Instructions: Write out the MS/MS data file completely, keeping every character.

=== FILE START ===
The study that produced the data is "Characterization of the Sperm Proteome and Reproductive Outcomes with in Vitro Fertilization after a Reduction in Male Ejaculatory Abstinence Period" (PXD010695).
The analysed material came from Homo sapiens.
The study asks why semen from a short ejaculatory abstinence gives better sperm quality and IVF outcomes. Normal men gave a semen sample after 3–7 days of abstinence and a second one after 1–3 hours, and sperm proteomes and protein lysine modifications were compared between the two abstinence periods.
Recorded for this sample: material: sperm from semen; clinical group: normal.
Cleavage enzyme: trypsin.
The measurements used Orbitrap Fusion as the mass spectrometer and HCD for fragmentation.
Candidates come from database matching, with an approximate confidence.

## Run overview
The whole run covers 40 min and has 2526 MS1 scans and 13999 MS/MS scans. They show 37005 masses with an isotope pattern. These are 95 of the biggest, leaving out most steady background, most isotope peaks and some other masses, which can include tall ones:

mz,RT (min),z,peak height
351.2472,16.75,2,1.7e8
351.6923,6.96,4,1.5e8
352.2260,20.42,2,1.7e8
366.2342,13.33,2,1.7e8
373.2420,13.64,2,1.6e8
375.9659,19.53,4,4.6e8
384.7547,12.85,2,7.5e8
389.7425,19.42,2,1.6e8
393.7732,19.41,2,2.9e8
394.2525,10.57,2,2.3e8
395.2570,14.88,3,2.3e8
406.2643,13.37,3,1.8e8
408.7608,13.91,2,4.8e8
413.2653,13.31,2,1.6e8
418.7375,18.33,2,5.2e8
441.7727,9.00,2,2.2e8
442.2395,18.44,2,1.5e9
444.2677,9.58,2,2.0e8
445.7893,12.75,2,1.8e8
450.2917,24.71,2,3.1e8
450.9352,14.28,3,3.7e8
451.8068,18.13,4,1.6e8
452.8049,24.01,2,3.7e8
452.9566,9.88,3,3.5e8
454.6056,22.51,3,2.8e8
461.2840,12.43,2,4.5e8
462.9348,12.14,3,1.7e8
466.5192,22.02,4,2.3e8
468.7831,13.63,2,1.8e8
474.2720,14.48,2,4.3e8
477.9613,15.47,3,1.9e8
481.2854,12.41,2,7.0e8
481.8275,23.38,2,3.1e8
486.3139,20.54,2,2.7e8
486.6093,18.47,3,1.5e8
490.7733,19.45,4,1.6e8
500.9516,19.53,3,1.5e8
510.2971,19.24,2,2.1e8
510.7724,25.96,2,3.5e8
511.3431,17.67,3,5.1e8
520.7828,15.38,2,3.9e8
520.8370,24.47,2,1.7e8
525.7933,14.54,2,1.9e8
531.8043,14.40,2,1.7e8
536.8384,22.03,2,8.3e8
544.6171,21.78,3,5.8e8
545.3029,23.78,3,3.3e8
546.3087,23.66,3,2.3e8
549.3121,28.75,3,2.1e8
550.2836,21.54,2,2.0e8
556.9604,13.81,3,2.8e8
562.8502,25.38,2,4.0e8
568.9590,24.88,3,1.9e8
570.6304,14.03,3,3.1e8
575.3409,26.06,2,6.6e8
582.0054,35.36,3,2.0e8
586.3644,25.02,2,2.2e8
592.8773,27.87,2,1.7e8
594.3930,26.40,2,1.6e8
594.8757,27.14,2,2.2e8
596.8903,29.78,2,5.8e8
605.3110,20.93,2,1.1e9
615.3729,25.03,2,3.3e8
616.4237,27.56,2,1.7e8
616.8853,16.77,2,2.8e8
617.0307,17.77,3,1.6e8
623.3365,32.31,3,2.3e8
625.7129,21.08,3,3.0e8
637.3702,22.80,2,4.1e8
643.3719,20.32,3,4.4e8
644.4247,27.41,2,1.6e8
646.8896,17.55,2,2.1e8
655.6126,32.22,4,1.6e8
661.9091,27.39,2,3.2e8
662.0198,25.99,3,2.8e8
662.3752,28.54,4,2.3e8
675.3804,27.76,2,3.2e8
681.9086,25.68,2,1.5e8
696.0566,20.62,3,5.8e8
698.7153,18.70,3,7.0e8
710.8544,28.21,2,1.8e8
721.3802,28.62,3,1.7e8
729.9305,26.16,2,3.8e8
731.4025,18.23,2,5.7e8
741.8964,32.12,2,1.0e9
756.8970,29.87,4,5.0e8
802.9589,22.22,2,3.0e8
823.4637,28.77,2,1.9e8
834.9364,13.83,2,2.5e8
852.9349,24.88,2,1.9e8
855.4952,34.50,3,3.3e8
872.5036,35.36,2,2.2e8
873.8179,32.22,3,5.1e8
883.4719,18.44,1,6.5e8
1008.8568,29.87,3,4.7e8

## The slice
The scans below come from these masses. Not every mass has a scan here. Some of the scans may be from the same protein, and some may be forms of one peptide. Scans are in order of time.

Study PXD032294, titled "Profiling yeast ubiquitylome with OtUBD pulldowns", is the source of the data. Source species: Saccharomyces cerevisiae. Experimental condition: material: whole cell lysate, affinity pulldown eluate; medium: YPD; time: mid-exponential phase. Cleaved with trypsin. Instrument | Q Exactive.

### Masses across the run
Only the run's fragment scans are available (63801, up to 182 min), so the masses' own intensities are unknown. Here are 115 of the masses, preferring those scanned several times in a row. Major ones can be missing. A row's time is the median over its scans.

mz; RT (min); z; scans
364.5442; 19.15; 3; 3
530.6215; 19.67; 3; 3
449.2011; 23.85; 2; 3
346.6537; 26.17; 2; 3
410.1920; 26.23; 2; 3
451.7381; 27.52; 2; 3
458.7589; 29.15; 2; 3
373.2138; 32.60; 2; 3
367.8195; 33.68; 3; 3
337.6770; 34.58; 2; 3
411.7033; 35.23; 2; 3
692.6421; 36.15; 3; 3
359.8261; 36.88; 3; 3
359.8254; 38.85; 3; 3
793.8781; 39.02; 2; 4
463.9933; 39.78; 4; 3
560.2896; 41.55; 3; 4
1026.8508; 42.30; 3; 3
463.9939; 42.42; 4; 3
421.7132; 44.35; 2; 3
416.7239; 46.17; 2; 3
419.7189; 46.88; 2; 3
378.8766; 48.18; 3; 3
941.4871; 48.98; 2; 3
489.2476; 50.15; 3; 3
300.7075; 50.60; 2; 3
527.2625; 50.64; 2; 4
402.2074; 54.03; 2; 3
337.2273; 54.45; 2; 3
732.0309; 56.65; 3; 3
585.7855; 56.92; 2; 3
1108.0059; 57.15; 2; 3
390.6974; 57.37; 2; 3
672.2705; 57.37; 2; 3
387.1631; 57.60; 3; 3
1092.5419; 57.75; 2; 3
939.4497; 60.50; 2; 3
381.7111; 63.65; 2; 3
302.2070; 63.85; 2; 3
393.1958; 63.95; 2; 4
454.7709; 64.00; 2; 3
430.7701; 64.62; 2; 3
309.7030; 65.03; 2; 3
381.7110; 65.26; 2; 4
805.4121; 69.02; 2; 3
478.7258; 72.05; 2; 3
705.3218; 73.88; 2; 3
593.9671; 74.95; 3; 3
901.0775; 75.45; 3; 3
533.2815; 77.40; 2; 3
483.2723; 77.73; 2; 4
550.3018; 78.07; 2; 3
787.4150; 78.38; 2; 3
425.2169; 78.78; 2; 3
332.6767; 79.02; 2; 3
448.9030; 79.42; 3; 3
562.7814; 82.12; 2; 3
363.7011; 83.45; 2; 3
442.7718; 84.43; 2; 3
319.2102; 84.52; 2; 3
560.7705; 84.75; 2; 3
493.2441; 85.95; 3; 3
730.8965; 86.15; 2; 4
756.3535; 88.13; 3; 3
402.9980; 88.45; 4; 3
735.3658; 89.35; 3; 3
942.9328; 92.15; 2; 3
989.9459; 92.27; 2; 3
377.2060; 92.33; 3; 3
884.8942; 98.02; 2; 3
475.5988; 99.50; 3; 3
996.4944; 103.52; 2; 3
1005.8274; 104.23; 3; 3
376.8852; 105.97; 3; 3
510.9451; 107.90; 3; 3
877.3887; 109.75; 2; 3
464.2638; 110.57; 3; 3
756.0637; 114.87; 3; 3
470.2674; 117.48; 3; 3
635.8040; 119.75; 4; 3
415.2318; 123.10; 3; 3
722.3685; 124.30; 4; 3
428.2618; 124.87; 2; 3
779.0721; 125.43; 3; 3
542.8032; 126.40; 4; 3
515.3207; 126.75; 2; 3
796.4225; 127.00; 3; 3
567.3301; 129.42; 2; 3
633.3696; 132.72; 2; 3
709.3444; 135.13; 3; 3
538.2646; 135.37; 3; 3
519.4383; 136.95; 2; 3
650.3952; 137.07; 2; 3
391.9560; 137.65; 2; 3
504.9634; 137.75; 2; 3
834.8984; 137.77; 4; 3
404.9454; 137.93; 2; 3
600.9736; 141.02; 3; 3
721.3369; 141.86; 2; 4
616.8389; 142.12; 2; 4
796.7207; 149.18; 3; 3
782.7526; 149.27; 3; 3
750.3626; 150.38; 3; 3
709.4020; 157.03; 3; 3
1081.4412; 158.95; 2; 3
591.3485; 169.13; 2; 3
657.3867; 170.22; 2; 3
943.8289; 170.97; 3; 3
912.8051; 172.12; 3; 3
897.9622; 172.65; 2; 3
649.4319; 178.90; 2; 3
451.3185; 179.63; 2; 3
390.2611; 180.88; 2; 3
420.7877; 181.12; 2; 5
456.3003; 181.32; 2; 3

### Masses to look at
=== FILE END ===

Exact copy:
The study that produced the data is "Characterization of the Sperm Proteome and Reproductive Outcomes with in Vitro Fertilization after a Reduction in Male Ejaculatory Abstinence Period" (PXD010695).
The analysed material came from Homo sapiens.
The study asks why semen from a short ejaculatory abstinence gives better sperm quality and IVF outcomes. Normal men gave a semen sample after 3–7 days of abstinence and a second one after 1–3 hours, and sperm proteomes and protein lysine modifications were compared between the two abstinence periods.
Recorded for this sample: material: sperm from semen; clinical group: normal.
Cleavage enzyme: trypsin.
The measurements used Orbitrap Fusion as the mass spectrometer and HCD for fragmentation.
Candidates come from database matching, with an approximate confidence.

## Run overview
The whole run covers 40 min and has 2526 MS1 scans and 13999 MS/MS scans. They show 37005 masses with an isotope pattern. These are 95 of the biggest, leaving out most steady background, most isotope peaks and some other masses, which can include tall ones:

mz,RT (min),z,peak height
351.2472,16.75,2,1.7e8
351.6923,6.96,4,1.5e8
352.2260,20.42,2,1.7e8
366.2342,13.33,2,1.7e8
373.2420,13.64,2,1.6e8
375.9659,19.53,4,4.6e8
384.7547,12.85,2,7.5e8
389.7425,19.42,2,1.6e8
393.7732,19.41,2,2.9e8
394.2525,10.57,2,2.3e8
395.2570,14.88,3,2.3e8
406.2643,13.37,3,1.8e8
408.7608,13.91,2,4.8e8
413.2653,13.31,2,1.6e8
418.7375,18.33,2,5.2e8
441.7727,9.00,2,2.2e8
442.2395,18.44,2,1.5e9
444.2677,9.58,2,2.0e8
445.7893,12.75,2,1.8e8
450.2917,24.71,2,3.1e8
450.9352,14.28,3,3.7e8
451.8068,18.13,4,1.6e8
452.8049,24.01,2,3.7e8
452.9566,9.88,3,3.5e8
454.6056,22.51,3,2.8e8
461.2840,12.43,2,4.5e8
462.9348,12.14,3,1.7e8
466.5192,22.02,4,2.3e8
468.7831,13.63,2,1.8e8
474.2720,14.48,2,4.3e8
477.9613,15.47,3,1.9e8
481.2854,12.41,2,7.0e8
481.8275,23.38,2,3.1e8
486.3139,20.54,2,2.7e8
486.6093,18.47,3,1.5e8
490.7733,19.45,4,1.6e8
500.9516,19.53,3,1.5e8
510.2971,19.24,2,2.1e8
510.7724,25.96,2,3.5e8
511.3431,17.67,3,5.1e8
520.7828,15.38,2,3.9e8
520.8370,24.47,2,1.7e8
525.7933,14.54,2,1.9e8
531.8043,14.40,2,1.7e8
536.8384,22.03,2,8.3e8
544.6171,21.78,3,5.8e8
545.3029,23.78,3,3.3e8
546.3087,23.66,3,2.3e8
549.3121,28.75,3,2.1e8
550.2836,21.54,2,2.0e8
556.9604,13.81,3,2.8e8
562.8502,25.38,2,4.0e8
568.9590,24.88,3,1.9e8
570.6304,14.03,3,3.1e8
575.3409,26.06,2,6.6e8
582.0054,35.36,3,2.0e8
586.3644,25.02,2,2.2e8
592.8773,27.87,2,1.7e8
594.3930,26.40,2,1.6e8
594.8757,27.14,2,2.2e8
596.8903,29.78,2,5.8e8
605.3110,20.93,2,1.1e9
615.3729,25.03,2,3.3e8
616.4237,27.56,2,1.7e8
616.8853,16.77,2,2.8e8
617.0307,17.77,3,1.6e8
623.3365,32.31,3,2.3e8
625.7129,21.08,3,3.0e8
637.3702,22.80,2,4.1e8
643.3719,20.32,3,4.4e8
644.4247,27.41,2,1.6e8
646.8896,17.55,2,2.1e8
655.6126,32.22,4,1.6e8
661.9091,27.39,2,3.2e8
662.0198,25.99,3,2.8e8
662.3752,28.54,4,2.3e8
675.3804,27.76,2,3.2e8
681.9086,25.68,2,1.5e8
696.0566,20.62,3,5.8e8
698.7153,18.70,3,7.0e8
710.8544,28.21,2,1.8e8
721.3802,28.62,3,1.7e8
729.9305,26.16,2,3.8e8
731.4025,18.23,2,5.7e8
741.8964,32.12,2,1.0e9
756.8970,29.87,4,5.0e8
802.9589,22.22,2,3.0e8
823.4637,28.77,2,1.9e8
834.9364,13.83,2,2.5e8
852.9349,24.88,2,1.9e8
855.4952,34.50,3,3.3e8
872.5036,35.36,2,2.2e8
873.8179,32.22,3,5.1e8
883.4719,18.44,1,6.5e8
1008.8568,29.87,3,4.7e8

## The slice
The scans below come from these masses. Not every mass has a scan here. Some of the scans may be from the same protein, and some may be forms of one peptide. Scans are in order of time.

Study PXD032294, titled "Profiling yeast ubiquitylome with OtUBD pulldowns", is the source of the data. Source species: Saccharomyces cerevisiae. Experimental condition: material: whole cell lysate, affinity pulldown eluate; medium: YPD; time: mid-exponential phase. Cleaved with trypsin. Instrument | Q Exactive.

### Masses across the run
Only the run's fragment scans are available (63801, up to 182 min), so the masses' own intensities are unknown. Here are 115 of the masses, preferring those scanned several times in a row. Major ones can be missing. A row's time is the median over its scans.

mz; RT (min); z; scans
364.5442; 19.15; 3; 3
530.6215; 19.67; 3; 3
449.2011; 23.85; 2; 3
346.6537; 26.17; 2; 3
410.1920; 26.23; 2; 3
451.7381; 27.52; 2; 3
458.7589; 29.15; 2; 3
373.2138; 32.60; 2; 3
367.8195; 33.68; 3; 3
337.6770; 34.58; 2; 3
411.7033; 35.23; 2; 3
692.6421; 36.15; 3; 3
359.8261; 36.88; 3; 3
359.8254; 38.85; 3; 3
793.8781; 39.02; 2; 4
463.9933; 39.78; 4; 3
560.2896; 41.55; 3; 4
1026.8508; 42.30; 3; 3
463.9939; 42.42; 4; 3
421.7132; 44.35; 2; 3
416.7239; 46.17; 2; 3
419.7189; 46.88; 2; 3
378.8766; 48.18; 3; 3
941.4871; 48.98; 2; 3
489.2476; 50.15; 3; 3
300.7075; 50.60; 2; 3
527.2625; 50.64; 2; 4
402.2074; 54.03; 2; 3
337.2273; 54.45; 2; 3
732.0309; 56.65; 3; 3
585.7855; 56.92; 2; 3
1108.0059; 57.15; 2; 3
390.6974; 57.37; 2; 3
672.2705; 57.37; 2; 3
387.1631; 57.60; 3; 3
1092.5419; 57.75; 2; 3
939.4497; 60.50; 2; 3
381.7111; 63.65; 2; 3
302.2070; 63.85; 2; 3
393.1958; 63.95; 2; 4
454.7709; 64.00; 2; 3
430.7701; 64.62; 2; 3
309.7030; 65.03; 2; 3
381.7110; 65.26; 2; 4
805.4121; 69.02; 2; 3
478.7258; 72.05; 2; 3
705.3218; 73.88; 2; 3
593.9671; 74.95; 3; 3
901.0775; 75.45; 3; 3
533.2815; 77.40; 2; 3
483.2723; 77.73; 2; 4
550.3018; 78.07; 2; 3
787.4150; 78.38; 2; 3
425.2169; 78.78; 2; 3
332.6767; 79.02; 2; 3
448.9030; 79.42; 3; 3
562.7814; 82.12; 2; 3
363.7011; 83.45; 2; 3
442.7718; 84.43; 2; 3
319.2102; 84.52; 2; 3
560.7705; 84.75; 2; 3
493.2441; 85.95; 3; 3
730.8965; 86.15; 2; 4
756.3535; 88.13; 3; 3
402.9980; 88.45; 4; 3
735.3658; 89.35; 3; 3
942.9328; 92.15; 2; 3
989.9459; 92.27; 2; 3
377.2060; 92.33; 3; 3
884.8942; 98.02; 2; 3
475.5988; 99.50; 3; 3
996.4944; 103.52; 2; 3
1005.8274; 104.23; 3; 3
376.8852; 105.97; 3; 3
510.9451; 107.90; 3; 3
877.3887; 109.75; 2; 3
464.2638; 110.57; 3; 3
756.0637; 114.87; 3; 3
470.2674; 117.48; 3; 3
635.8040; 119.75; 4; 3
415.2318; 123.10; 3; 3
722.3685; 124.30; 4; 3
428.2618; 124.87; 2; 3
779.0721; 125.43; 3; 3
542.8032; 126.40; 4; 3
515.3207; 126.75; 2; 3
796.4225; 127.00; 3; 3
567.3301; 129.42; 2; 3
633.3696; 132.72; 2; 3
709.3444; 135.13; 3; 3
538.2646; 135.37; 3; 3
519.4383; 136.95; 2; 3
650.3952; 137.07; 2; 3
391.9560; 137.65; 2; 3
504.9634; 137.75; 2; 3
834.8984; 137.77; 4; 3
404.9454; 137.93; 2; 3
600.9736; 141.02; 3; 3
721.3369; 141.86; 2; 4
616.8389; 142.12; 2; 4
796.7207; 149.18; 3; 3
782.7526; 149.27; 3; 3
750.3626; 150.38; 3; 3
709.4020; 157.03; 3; 3
1081.4412; 158.95; 2; 3
591.3485; 169.13; 2; 3
657.3867; 170.22; 2; 3
943.8289; 170.97; 3; 3
912.8051; 172.12; 3; 3
897.9622; 172.65; 2; 3
649.4319; 178.90; 2; 3
451.3185; 179.63; 2; 3
390.2611; 180.88; 2; 3
420.7877; 181.12; 2; 5
456.3003; 181.32; 2; 3

### Masses to look at